The $9.99 ebook

I have been reading ebooks for about 5 years now. Mostly I buy them from and most often I download their sci-fi short-story Nebula-award nominees series, which they publish once a year, for free. But, I’ve probably spent on the order of $200 on other books as well.

Oh, and I subscribe to Scientific American digital (monthly) and read it as a PDF on the screen rather than get all that paper that just piles up before I can get to it.

As in quantum-tunneling[1] effects, you can get me past the initial resistance to an ebook if:

  • The price of the ebook is 60% or less than the price of the physical book; or if
  • I don’t want the physical book hanging around anyway after I’ve read it; or if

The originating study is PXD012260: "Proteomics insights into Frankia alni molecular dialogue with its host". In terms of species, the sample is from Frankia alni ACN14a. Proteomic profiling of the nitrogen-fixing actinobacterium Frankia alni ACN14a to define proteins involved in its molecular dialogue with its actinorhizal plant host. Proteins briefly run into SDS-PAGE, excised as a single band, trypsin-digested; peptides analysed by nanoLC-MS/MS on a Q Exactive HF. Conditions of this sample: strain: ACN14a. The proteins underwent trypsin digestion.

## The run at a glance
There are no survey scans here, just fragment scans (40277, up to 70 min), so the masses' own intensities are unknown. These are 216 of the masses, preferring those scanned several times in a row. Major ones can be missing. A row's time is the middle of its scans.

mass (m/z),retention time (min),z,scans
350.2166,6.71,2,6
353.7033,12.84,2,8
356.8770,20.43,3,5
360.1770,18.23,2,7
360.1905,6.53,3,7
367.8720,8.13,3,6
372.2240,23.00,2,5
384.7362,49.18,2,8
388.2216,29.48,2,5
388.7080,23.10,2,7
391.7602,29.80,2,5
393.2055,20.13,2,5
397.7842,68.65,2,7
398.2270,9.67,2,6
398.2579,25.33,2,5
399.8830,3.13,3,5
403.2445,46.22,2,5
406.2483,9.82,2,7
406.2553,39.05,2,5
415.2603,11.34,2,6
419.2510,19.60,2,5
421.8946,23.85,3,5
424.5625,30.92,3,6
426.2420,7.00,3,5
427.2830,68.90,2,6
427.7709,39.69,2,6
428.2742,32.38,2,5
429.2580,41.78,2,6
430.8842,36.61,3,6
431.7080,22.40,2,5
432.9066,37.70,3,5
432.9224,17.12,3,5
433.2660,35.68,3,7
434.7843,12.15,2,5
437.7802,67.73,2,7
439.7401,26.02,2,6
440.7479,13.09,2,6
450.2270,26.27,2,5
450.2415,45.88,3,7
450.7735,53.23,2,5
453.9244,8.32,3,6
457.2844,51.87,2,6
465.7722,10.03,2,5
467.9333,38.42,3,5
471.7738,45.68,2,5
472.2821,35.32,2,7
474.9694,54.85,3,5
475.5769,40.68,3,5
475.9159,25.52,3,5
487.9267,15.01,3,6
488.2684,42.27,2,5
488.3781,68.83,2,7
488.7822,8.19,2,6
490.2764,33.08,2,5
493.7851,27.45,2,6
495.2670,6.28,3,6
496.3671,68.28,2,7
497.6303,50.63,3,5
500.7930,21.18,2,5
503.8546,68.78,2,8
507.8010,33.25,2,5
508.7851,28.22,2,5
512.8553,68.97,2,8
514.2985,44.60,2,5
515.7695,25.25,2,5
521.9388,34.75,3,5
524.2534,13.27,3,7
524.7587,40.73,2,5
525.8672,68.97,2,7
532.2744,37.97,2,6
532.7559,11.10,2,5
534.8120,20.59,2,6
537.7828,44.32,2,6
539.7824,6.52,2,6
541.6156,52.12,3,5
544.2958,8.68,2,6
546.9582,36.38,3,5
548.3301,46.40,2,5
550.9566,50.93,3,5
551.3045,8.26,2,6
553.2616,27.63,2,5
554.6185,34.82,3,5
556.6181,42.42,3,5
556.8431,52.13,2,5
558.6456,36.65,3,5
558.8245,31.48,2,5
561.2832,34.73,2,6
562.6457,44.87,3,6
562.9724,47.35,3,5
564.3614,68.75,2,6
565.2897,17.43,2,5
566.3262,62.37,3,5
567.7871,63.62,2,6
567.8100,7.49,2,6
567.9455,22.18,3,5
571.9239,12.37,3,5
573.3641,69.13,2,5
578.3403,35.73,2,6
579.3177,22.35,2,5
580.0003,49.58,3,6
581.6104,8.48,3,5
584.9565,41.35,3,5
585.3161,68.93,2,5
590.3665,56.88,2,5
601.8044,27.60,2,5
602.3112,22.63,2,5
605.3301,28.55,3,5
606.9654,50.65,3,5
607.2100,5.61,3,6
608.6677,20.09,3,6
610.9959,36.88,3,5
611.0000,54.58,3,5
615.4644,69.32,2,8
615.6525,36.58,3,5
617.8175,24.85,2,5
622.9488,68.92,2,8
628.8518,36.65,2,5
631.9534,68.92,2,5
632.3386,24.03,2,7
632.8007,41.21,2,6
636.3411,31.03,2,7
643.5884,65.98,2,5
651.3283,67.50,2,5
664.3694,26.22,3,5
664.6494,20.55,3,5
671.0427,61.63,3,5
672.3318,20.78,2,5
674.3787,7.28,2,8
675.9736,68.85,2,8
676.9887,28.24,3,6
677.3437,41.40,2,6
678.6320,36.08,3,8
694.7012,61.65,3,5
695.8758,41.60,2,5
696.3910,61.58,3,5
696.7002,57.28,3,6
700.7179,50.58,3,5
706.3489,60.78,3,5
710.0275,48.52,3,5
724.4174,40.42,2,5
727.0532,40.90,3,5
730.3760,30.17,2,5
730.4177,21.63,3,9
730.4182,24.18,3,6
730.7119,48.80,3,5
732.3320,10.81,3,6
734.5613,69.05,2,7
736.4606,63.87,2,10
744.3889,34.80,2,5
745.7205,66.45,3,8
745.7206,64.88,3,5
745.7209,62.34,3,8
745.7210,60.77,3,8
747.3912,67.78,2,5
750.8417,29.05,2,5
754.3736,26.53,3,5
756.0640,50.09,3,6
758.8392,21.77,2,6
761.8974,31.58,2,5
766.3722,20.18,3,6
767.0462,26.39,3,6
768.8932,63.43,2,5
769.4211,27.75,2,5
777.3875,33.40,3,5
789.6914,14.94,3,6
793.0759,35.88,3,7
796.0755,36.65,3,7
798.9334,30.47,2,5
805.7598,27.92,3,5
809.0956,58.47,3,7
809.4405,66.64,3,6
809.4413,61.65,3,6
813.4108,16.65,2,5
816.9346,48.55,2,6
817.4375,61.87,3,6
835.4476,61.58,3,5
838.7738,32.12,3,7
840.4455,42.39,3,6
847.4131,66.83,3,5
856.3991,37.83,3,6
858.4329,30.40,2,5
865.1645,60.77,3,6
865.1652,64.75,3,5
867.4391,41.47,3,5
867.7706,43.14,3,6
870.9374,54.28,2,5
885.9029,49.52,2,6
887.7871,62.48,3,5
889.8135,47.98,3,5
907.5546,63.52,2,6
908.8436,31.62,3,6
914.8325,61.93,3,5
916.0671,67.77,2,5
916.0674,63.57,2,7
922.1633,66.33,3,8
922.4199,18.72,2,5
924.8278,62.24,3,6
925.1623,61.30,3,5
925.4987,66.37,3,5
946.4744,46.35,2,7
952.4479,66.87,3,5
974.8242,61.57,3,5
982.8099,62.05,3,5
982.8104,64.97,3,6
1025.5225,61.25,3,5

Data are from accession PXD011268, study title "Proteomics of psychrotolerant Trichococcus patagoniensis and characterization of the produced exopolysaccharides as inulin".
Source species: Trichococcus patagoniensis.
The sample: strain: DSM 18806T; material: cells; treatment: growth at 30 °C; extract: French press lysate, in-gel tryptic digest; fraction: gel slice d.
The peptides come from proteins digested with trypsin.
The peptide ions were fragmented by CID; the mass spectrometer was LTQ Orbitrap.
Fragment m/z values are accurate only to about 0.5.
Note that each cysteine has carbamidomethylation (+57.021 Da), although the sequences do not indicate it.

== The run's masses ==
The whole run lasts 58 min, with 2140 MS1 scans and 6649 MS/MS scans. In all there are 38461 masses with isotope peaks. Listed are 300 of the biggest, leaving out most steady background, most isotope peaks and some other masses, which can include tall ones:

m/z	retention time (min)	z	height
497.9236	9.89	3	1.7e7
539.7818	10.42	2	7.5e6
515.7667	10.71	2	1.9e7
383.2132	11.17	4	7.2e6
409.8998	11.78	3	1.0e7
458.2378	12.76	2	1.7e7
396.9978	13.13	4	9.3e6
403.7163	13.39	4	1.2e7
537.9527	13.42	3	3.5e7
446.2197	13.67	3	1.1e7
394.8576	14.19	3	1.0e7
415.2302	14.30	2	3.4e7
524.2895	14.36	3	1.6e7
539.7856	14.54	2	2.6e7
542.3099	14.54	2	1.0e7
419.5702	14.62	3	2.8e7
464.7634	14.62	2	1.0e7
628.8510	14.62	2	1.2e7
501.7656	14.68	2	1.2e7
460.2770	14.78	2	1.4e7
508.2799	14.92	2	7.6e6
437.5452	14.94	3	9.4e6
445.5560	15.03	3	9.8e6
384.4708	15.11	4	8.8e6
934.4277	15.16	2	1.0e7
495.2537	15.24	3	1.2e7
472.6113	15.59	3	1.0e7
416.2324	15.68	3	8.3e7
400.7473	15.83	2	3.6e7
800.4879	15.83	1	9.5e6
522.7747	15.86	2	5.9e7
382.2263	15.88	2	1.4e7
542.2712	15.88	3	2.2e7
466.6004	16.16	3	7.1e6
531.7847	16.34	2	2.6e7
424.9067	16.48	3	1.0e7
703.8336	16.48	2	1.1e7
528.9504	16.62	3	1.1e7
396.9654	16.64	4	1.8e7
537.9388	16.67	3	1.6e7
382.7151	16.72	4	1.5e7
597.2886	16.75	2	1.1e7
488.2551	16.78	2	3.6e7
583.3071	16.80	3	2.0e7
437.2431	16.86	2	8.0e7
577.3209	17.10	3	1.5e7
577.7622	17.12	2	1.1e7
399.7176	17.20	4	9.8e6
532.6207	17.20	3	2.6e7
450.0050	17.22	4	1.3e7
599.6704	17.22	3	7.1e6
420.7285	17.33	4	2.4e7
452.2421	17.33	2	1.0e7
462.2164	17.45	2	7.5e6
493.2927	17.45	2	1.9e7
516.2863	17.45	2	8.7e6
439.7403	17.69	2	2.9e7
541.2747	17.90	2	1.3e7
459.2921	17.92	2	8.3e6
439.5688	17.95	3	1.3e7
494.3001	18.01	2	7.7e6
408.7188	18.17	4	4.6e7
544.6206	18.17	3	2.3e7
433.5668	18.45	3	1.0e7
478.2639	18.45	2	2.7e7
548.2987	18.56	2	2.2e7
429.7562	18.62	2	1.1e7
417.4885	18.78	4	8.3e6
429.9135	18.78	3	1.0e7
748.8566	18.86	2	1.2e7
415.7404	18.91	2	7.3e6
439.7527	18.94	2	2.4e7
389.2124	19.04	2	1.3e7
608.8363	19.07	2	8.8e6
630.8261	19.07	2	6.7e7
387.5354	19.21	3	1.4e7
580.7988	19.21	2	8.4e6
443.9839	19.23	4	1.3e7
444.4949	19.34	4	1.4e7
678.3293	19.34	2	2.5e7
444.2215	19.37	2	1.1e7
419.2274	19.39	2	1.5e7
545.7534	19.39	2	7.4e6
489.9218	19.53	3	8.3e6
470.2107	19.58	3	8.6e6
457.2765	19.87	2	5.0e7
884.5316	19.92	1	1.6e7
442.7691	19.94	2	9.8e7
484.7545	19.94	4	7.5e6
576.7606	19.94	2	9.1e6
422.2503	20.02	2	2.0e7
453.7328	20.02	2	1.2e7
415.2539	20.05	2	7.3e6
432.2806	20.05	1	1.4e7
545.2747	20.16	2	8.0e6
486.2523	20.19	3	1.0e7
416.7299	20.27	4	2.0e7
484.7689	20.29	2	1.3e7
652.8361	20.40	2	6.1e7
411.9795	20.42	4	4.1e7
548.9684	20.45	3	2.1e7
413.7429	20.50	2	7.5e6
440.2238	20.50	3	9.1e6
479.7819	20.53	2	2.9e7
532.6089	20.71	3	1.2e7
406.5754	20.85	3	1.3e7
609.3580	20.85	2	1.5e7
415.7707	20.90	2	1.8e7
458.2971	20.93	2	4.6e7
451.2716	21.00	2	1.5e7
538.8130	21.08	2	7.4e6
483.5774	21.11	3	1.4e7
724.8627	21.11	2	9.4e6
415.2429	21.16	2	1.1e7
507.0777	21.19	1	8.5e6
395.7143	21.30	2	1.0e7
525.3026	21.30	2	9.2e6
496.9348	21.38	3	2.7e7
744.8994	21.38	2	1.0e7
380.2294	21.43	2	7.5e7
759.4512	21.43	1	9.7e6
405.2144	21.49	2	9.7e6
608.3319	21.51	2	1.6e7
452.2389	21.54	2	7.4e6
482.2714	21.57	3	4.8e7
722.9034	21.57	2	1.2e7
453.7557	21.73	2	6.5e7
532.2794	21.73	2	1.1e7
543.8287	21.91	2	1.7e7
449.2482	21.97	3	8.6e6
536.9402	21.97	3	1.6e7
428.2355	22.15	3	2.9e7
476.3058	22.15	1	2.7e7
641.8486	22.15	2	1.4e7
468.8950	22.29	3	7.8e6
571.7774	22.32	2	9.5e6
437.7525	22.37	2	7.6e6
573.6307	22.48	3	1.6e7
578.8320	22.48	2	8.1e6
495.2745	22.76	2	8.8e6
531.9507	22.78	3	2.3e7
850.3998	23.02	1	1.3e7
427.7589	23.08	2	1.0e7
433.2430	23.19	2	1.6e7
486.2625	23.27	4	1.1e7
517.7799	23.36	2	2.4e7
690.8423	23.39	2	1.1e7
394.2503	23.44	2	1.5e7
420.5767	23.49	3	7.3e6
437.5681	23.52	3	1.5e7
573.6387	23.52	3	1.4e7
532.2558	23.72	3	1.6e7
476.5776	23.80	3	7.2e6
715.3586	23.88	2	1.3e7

• It’s available in PDF so I can read it anywhere (though I do purchase prioprietary DRM formats frequently); or if
  • It’s $9.99 even if I think I could find a paperback for slightly less somewhere else.

It is just so much easier to take an ebook with me and read it on my screen (or iPhone in the case of the Kindle[2] and Fictionwise readers)!

[1] I use quantum-tunneling as a metaphor all the time. Read about quantum-tunneling here in Wikipedia where it’s a difficult article to follow, but go the the paragraph that describes Shroedinger and has the little illustration of the “tunneling” particle (see above).

[2] There’s a Kindle book reader iPhone app that allows you to buy and download Kindle books from Amazon to read them on your iPhone. No reason this wouldn’t also work on the iPad, since they say 140,000 apps already run on it. (I wonder who took the time to test that assumption…) also has a reader available in the app store.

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